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Drama at Downside provides opportunities for students to get involved in all aspects of Theatre Making. LAMDA lessons enable students to build confidence and work on their acting skills, performance and character development as well as build confidence. We also train our students to operate the sound and lighting equipment so that we have a crew of interested, technically-minded students who are responsible for, and take leadership in, running productions and shows.

Leadership opportunities in Drama include developing student directors to co-direct or take responsibility for smaller productions. Students are encouraged to be autonomous in developing their own artistry, such as in cabaret evenings which showcase a range of Performing Arts talents. The Department is responsive to the students’ own interests and invites students to contribute to decisions on productions and other opportunities. We also offer Theatre visits throughout the year and invite scholars, academic students and anyone interested in seeing live theatre.

Drama in the Curriculum

Drama is part of academic curriculum lessons in years 1-3 and all students receive a one-hour lesson per week in mixed sets. The curriculum explores a range of themes and skills and is topic based.


The 1F curriculum introduces students to site specific and Verbatim drama techniques. Our schemes of work begin with a topic called The Graveyard looking at themes of Death, social issues and collective responsibility and moves into Verbatim Theatre looking at true accounts of those who experienced war. Our on-site war memorial and corridor of photographs of OGs killed on active duty provide inspiration.

We then look at puppetry and the importance of narrative and story-telling before moving on to non verbal communication and physical theatre techniques and mime. The year ends looking at Epic stories and Greek Theatre.


Our schemes of work for the 2F include Physical Theatre and looking at Folk tales and the legend of Bluebeard. We then move into an immersive scheme of work with teacher and pupils in role looking at The Baby on the Beach and the Museum of Broken Relationships. This unit brings together immigrant stories with abstract techniques and pupils in role as experts. Students use symbolism and emotional empathy to explore real life topical issues in this term of work.

Stanislavskina monologues; Brechtian techniques and moral dilemmas and a scheme of work called the Night Bus exploring missing people and looking at character development techniques takes us through the rest of the year.


An exploration of using masks kicks off Drama in the Third Form. Students use Tresle Masks to look at non-verbal expression and communication, the importance of music to story telling and comedy techniques. They then develop their understanding of physical theatre using the techniques of Frantic Assembly to devise their own work. Brecht and Epic Theatre, with an insight into his play The Resistable Rise of Arturo Ui, allows students to explore the connections between theatre and politics as well as looking at alientation techniques and studying a key practitioner. An immersive project looking at social Drama with the real life case of Derek and Bentley explores symbolism and the use of space as well as abstract ideas to convey difficult themes. The year finishes with a focus on the voice and looking at radio plays.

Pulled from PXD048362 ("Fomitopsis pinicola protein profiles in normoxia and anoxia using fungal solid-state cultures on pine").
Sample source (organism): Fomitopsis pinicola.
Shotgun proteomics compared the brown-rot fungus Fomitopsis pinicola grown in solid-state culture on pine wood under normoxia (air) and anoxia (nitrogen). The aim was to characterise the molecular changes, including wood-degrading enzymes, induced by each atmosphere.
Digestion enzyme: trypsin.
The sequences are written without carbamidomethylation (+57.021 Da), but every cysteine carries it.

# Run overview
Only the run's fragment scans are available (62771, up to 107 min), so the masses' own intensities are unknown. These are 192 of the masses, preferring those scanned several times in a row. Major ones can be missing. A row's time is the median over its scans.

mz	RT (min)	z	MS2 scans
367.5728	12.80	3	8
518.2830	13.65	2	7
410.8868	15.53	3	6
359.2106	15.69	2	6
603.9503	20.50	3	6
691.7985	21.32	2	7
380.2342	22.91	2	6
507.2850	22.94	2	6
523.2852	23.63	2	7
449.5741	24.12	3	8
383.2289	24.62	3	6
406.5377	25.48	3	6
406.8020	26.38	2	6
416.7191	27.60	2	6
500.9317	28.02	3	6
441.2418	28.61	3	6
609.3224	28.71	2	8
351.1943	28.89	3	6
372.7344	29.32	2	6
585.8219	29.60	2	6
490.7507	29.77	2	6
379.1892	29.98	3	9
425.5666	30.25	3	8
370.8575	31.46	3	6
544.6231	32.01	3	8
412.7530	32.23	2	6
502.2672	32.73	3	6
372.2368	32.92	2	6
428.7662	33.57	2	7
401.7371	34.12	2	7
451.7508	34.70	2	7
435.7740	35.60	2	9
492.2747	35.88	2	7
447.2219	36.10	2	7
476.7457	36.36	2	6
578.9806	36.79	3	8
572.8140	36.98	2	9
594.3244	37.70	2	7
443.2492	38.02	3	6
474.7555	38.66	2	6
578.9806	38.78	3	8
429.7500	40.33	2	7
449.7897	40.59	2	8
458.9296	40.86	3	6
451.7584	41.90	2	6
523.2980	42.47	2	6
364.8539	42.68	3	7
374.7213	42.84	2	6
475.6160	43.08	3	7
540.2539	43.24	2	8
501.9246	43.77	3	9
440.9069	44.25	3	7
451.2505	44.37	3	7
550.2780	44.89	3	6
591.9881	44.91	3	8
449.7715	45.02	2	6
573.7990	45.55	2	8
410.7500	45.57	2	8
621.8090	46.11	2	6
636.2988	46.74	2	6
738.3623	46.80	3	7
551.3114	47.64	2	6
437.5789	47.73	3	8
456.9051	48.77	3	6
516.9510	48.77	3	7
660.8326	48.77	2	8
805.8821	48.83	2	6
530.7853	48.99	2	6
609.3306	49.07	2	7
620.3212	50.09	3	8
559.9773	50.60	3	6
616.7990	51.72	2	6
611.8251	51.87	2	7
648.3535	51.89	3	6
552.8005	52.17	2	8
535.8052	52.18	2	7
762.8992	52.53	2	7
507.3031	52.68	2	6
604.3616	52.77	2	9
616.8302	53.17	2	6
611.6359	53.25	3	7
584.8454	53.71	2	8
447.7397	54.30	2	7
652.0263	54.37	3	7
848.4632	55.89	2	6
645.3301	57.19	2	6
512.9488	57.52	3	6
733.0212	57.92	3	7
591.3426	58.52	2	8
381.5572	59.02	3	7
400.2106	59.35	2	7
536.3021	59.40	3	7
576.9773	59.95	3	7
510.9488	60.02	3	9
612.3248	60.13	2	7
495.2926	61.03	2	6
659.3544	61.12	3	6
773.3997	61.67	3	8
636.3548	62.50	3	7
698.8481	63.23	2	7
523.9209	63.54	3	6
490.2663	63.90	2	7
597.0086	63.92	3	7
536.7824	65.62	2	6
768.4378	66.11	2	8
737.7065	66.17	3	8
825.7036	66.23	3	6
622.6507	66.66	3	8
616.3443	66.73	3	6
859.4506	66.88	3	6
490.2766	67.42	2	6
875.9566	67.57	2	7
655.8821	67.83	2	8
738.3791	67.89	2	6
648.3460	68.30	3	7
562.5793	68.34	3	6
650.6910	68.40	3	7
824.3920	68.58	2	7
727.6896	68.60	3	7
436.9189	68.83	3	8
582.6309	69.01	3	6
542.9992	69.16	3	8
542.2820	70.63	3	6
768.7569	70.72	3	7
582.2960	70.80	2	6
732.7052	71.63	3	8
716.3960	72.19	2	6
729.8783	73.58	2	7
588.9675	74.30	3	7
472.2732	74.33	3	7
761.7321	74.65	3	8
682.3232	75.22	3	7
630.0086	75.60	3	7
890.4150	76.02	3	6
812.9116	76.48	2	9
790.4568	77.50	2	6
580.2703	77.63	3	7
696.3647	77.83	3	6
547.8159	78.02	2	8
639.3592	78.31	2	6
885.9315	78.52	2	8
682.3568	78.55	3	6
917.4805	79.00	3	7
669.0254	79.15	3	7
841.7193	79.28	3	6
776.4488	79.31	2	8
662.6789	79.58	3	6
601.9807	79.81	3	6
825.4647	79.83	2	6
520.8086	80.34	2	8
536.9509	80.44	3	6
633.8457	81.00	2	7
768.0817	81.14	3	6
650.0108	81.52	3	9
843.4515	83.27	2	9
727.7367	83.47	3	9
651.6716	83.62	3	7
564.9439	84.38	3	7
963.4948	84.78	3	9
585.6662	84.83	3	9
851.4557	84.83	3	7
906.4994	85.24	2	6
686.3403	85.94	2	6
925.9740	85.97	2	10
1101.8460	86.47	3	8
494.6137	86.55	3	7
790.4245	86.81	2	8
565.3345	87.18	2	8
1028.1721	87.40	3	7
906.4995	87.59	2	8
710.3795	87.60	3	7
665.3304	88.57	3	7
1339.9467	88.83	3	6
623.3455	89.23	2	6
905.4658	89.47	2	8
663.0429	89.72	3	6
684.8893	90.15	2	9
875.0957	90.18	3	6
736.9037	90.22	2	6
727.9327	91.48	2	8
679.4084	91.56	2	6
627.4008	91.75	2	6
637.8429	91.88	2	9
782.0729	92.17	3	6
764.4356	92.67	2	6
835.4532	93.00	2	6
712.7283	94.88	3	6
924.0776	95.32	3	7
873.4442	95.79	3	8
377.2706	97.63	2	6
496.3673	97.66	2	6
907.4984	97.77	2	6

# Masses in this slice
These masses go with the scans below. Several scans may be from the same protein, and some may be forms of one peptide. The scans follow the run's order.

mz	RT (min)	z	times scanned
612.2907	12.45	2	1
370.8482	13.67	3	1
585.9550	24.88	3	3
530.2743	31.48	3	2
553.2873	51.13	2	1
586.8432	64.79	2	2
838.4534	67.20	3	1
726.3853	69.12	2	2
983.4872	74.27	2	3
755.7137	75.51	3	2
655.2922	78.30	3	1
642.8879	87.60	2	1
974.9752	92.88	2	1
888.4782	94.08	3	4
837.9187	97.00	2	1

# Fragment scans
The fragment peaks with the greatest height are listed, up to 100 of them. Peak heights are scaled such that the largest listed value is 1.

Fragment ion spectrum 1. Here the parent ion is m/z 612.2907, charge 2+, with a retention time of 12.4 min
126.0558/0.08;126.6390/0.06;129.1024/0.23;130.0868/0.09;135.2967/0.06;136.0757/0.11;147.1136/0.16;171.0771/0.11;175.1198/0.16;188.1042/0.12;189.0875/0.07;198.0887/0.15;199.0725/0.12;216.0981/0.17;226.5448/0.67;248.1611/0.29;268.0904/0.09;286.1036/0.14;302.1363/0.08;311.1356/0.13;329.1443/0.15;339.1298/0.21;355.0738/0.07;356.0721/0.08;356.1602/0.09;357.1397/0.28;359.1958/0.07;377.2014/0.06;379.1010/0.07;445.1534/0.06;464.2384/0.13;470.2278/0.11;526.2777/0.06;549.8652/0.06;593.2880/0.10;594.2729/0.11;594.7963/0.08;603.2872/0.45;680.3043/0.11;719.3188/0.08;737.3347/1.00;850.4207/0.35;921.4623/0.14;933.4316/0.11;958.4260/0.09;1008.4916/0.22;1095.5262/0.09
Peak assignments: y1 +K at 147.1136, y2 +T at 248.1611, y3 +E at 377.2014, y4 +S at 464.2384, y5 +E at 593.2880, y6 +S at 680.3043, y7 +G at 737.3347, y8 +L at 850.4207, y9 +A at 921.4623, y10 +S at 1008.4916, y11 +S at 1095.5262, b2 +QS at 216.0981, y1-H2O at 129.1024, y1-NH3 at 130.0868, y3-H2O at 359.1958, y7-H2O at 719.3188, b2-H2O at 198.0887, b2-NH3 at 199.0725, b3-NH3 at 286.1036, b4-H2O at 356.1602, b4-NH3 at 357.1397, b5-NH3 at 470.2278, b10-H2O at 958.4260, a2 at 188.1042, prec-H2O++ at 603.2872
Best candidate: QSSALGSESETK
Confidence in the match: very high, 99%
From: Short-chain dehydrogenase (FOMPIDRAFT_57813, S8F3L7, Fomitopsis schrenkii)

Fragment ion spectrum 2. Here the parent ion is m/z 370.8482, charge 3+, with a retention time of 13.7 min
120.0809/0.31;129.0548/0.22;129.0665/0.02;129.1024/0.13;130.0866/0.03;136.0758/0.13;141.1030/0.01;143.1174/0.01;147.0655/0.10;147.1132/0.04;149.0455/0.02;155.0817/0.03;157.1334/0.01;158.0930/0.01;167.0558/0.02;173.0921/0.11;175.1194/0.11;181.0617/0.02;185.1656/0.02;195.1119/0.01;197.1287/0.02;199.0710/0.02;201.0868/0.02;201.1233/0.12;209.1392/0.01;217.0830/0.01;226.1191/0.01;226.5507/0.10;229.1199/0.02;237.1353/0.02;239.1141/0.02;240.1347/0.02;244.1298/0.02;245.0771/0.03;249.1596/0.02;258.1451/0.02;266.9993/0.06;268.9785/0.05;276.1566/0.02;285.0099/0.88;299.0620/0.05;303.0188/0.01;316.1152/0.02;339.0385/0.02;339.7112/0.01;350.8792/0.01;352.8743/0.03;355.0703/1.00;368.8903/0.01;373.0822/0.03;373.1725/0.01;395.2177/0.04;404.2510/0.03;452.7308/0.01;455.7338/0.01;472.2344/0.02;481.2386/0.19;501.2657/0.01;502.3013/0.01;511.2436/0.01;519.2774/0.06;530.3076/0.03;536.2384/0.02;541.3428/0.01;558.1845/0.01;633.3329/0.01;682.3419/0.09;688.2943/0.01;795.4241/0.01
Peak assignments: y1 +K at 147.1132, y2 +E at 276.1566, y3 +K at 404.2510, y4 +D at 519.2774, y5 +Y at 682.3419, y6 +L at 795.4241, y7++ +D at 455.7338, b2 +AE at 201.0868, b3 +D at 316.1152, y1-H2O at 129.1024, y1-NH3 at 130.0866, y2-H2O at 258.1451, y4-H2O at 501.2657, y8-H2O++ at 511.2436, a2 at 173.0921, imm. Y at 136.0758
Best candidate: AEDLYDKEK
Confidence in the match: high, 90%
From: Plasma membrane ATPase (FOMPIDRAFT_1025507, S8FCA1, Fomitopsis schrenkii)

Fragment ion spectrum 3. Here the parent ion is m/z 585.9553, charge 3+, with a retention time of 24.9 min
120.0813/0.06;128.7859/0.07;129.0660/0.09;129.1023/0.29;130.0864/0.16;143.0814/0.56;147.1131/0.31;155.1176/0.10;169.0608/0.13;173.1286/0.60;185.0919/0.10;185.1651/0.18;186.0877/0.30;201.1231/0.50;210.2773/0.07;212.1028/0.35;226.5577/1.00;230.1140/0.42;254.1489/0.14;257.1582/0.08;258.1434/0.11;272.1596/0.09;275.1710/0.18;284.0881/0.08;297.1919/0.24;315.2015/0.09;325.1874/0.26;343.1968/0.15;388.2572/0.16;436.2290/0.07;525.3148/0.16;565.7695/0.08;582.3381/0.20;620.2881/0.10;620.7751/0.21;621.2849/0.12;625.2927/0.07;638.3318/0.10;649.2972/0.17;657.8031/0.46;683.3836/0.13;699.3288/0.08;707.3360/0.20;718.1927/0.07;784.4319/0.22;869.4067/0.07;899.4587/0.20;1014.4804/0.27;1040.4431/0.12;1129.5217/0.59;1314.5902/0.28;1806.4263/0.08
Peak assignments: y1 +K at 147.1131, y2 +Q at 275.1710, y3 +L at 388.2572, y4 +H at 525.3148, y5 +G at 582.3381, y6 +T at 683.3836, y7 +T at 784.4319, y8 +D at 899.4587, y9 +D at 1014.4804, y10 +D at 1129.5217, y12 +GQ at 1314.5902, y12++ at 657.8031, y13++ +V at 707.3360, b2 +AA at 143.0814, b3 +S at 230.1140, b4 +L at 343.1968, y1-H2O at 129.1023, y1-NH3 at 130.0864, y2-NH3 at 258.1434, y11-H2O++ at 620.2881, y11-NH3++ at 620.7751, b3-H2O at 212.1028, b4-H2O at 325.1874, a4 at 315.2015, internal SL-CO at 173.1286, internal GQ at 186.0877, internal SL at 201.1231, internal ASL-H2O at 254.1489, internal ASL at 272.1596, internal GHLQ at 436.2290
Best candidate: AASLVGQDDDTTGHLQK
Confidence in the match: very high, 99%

Drama GCSE is a new course for 2022 and we deliver the Edexcel syllabus. The opportunities for students to develop their practical skills takes them through a range of material as well as a requirement to devise their own work, inspired by a practitioner and a key text. Students study whole plays and look at the role of all key Theatre Makers, both theoretically and through watching and participating in live performance. They are also introduced to Theatre history and are expected to draw on their growing knowledge of Theatre Makers past and present and to develop their work so that it is relevant and in touch with the world in which they live.

A level

The A level follows on from GCSE level work with practical performance elements that include scripted and devised work as well as the opportunity to develop design portfolios. The study of set texts, watching and critiquing live theatre and approaching plays as a director, performer and designer create an holistic approach to this academically challenging and practically demanding A level.

Drama Scholarships

Our scholarship programme is also in development and takes students from audition to opportunities to perform and develop backstage knowledge in all productions. Scholars are expected to be involved in every production whether on or off stage and they are encouraged to reflect on and develop their own path. They attend theatre trips throughout the year, receive LAMDA lessons and have mentoring. They are also kept informed of events and opportunities outside of school such as National Youth Theatre Auditions and casting calls like those recently for The Crown.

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